From caregiver to carrier: Iowa woman, 27, has a 99% chance of getting her dad's dementia, remains hopeful

FOX News

Alyssa Nash, shown here with her family, inherited the gene mutation for FTD, a rare form of early-onset dementia. Click the link below to learn more about her story. 'I HAVE A FUTURE' – Alyssa Nash, 27, faces likely dementia but maintains a hopeful outlook. SURGICAL SOUNDTRACK – "Lifesaving Radio" helps surgeons get "in the zone." KICKING THE HABIT – The first new quit-smoking drug is getting closer to approval.

Paralyzed man regains this 'simple pleasure' thanks to AI 'digital bridge'

FOX News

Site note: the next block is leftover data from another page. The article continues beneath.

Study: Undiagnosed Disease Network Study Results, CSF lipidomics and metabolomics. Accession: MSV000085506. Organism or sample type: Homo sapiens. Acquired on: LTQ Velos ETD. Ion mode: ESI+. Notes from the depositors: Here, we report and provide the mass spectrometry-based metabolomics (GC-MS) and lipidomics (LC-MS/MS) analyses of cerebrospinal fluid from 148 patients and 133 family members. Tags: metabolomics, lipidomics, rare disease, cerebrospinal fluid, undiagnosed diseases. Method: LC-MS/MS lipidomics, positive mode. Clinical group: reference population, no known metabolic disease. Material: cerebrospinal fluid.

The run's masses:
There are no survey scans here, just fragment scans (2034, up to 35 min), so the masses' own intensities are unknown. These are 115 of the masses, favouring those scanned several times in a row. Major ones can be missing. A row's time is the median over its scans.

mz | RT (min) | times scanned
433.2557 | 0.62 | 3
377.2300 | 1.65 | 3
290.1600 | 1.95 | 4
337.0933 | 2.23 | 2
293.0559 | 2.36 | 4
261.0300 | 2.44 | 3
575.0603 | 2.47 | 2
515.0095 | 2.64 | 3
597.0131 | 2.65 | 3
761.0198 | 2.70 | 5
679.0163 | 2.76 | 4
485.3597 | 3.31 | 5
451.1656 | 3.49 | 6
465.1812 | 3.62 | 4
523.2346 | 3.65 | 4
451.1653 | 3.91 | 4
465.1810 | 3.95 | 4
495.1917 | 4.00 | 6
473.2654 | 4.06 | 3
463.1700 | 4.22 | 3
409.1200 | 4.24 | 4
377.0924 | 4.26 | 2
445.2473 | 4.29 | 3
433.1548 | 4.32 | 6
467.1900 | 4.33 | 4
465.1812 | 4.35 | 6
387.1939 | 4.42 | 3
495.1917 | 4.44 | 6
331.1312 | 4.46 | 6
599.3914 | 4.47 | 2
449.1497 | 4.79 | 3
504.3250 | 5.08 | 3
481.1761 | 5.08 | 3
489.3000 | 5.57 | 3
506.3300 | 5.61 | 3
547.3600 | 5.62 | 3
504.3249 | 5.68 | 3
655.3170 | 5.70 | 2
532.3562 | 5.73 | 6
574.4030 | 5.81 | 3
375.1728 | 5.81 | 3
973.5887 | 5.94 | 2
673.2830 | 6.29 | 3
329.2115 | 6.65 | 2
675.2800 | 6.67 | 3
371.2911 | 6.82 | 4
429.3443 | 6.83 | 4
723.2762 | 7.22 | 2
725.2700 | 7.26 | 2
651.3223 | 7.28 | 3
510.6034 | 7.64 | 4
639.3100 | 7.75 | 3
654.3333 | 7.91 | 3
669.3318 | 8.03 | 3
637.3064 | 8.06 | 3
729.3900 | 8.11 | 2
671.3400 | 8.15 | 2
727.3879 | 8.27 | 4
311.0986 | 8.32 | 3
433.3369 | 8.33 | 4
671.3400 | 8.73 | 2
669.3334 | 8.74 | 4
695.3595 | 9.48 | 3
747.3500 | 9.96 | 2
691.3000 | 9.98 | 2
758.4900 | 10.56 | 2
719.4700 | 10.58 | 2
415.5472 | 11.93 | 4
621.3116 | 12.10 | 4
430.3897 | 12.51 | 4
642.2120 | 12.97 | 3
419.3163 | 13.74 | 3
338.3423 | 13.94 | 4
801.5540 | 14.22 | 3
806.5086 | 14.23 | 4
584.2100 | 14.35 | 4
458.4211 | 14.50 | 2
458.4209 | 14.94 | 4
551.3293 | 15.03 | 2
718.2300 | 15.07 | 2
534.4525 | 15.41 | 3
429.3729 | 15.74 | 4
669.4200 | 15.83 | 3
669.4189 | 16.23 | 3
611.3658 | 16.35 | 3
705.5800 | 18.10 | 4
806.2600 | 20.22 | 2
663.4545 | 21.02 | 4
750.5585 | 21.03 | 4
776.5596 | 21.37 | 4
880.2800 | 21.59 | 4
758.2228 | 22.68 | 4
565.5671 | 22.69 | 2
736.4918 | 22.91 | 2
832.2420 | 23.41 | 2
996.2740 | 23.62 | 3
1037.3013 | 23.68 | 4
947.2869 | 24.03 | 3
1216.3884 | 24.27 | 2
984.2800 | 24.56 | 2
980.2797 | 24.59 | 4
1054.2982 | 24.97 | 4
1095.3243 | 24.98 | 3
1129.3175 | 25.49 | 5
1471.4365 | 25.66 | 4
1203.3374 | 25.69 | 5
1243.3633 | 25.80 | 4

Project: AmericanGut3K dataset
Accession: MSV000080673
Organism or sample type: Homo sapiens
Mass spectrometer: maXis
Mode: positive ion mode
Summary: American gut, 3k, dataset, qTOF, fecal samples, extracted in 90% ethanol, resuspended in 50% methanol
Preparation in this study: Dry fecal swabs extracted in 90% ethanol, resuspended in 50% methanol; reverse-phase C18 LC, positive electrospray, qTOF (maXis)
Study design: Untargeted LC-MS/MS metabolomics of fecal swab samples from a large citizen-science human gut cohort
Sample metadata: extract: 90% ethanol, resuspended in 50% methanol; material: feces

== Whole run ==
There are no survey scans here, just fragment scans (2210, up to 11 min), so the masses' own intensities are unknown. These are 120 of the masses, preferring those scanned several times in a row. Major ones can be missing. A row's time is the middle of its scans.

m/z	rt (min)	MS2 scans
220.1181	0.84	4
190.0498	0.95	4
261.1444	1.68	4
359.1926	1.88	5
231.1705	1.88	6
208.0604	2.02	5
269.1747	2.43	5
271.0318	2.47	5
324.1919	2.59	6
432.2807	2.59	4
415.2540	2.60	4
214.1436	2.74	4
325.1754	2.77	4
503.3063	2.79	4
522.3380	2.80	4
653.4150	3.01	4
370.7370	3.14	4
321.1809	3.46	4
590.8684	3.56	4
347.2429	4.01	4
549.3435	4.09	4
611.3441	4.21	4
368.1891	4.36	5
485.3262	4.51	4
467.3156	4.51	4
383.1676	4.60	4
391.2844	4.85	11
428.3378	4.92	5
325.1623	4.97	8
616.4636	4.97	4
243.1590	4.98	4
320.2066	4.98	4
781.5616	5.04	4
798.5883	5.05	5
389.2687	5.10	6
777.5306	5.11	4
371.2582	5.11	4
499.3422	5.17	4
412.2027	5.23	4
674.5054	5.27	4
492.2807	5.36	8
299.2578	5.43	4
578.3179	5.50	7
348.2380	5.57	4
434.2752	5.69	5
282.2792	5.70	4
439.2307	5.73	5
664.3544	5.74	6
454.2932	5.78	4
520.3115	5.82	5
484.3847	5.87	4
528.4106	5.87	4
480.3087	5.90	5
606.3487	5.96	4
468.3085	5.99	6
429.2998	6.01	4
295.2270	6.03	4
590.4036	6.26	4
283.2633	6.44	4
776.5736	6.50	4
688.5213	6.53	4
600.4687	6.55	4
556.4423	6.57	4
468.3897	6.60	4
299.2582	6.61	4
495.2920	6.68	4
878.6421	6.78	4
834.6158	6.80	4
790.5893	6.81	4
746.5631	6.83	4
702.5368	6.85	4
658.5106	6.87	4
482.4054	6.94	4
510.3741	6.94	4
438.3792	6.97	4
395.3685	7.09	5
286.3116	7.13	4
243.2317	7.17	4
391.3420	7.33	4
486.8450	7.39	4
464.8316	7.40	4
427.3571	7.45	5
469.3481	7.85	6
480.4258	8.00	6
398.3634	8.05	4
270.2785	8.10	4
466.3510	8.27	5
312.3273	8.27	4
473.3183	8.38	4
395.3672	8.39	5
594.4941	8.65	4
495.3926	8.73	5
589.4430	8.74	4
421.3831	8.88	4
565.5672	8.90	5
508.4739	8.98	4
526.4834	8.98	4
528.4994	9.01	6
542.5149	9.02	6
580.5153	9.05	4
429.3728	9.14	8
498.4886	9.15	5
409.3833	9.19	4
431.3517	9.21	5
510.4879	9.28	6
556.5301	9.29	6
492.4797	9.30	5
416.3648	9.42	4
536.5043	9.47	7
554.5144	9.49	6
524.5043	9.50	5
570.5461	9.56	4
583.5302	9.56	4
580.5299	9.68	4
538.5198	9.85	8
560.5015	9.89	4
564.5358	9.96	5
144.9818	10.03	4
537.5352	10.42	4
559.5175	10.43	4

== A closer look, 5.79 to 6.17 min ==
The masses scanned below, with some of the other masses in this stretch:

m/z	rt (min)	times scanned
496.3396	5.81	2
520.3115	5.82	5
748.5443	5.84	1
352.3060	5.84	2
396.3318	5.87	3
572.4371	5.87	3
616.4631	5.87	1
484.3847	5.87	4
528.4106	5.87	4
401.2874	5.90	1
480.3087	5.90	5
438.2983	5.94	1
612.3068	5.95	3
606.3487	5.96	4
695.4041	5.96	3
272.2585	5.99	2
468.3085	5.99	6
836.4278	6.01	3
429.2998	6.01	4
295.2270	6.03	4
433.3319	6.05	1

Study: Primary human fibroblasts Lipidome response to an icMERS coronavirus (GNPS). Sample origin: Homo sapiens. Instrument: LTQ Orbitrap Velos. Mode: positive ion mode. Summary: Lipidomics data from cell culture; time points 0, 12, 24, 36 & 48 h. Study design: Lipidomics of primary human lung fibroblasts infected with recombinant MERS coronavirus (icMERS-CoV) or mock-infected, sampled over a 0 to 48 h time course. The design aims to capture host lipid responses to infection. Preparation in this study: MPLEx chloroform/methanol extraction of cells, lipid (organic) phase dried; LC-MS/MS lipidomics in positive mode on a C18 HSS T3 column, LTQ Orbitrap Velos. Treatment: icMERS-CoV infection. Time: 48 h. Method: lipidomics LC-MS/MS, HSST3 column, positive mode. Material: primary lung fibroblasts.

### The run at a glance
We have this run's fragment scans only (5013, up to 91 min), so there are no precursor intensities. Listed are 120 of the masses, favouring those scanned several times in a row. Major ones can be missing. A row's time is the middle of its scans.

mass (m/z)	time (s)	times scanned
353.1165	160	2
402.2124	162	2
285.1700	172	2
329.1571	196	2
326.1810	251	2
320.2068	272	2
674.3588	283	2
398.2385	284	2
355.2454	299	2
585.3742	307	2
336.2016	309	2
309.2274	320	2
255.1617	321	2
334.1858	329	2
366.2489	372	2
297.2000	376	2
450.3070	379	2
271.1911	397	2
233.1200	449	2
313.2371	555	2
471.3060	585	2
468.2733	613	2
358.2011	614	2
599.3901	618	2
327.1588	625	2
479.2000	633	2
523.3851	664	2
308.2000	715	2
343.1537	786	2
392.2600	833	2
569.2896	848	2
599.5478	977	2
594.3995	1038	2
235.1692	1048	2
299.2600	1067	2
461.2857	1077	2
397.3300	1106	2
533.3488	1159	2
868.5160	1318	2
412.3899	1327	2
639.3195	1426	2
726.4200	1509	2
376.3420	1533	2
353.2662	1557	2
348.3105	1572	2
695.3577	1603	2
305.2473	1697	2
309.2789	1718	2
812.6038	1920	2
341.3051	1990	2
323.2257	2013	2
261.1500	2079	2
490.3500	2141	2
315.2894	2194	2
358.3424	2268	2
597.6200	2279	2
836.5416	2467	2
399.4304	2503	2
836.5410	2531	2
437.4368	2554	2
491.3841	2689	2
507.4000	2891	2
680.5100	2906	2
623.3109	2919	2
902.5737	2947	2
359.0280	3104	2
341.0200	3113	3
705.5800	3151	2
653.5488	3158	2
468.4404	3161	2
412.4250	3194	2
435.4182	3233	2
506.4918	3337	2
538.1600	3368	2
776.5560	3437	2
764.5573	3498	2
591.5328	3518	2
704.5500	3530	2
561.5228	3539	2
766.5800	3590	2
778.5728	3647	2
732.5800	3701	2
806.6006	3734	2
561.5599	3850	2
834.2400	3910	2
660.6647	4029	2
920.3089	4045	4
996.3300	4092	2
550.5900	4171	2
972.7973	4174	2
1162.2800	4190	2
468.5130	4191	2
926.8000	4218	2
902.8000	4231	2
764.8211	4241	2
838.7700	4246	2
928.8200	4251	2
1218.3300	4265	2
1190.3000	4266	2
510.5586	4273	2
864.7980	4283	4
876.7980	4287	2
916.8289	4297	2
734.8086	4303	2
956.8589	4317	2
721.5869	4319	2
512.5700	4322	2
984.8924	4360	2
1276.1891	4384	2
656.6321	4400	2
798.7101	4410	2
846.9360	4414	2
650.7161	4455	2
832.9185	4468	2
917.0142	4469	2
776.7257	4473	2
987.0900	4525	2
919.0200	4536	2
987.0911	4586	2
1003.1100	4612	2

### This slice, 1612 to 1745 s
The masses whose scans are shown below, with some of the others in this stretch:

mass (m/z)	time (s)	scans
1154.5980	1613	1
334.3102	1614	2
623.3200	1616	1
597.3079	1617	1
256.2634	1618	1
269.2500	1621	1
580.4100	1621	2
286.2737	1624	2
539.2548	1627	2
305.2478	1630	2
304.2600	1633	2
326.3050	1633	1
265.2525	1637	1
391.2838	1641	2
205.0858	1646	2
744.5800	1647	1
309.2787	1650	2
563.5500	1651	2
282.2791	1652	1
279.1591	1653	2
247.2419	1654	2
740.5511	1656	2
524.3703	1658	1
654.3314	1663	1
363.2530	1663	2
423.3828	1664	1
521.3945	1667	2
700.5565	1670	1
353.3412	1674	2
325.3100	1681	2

Gert-Jan Oskam, paralyzed for 12 years, is able to walk again thanks to the brain-spine "digital bridge" interface developed at France's Atomic Energy Commission (CEA). A paralyzed man has regained the ability to walk thanks to artificial intelligence-powered implants that re-established communication between the brain and spinal cord, researchers said. "Now I can just do what I want – when I decide to make a step the stimulation will kick in as soon as I think about it," Gert-Jan Oskam said, adding that he now has "freedom that I did not have" and that between the surgeries and therapy, it has been "a long journey to get here." Oskam, a 40-year-old Dutchman, was left paralyzed following a cycling accident 12 years ago. He lost full use of his legs and partial use of his arms due to damage to the spinal cord in his neck.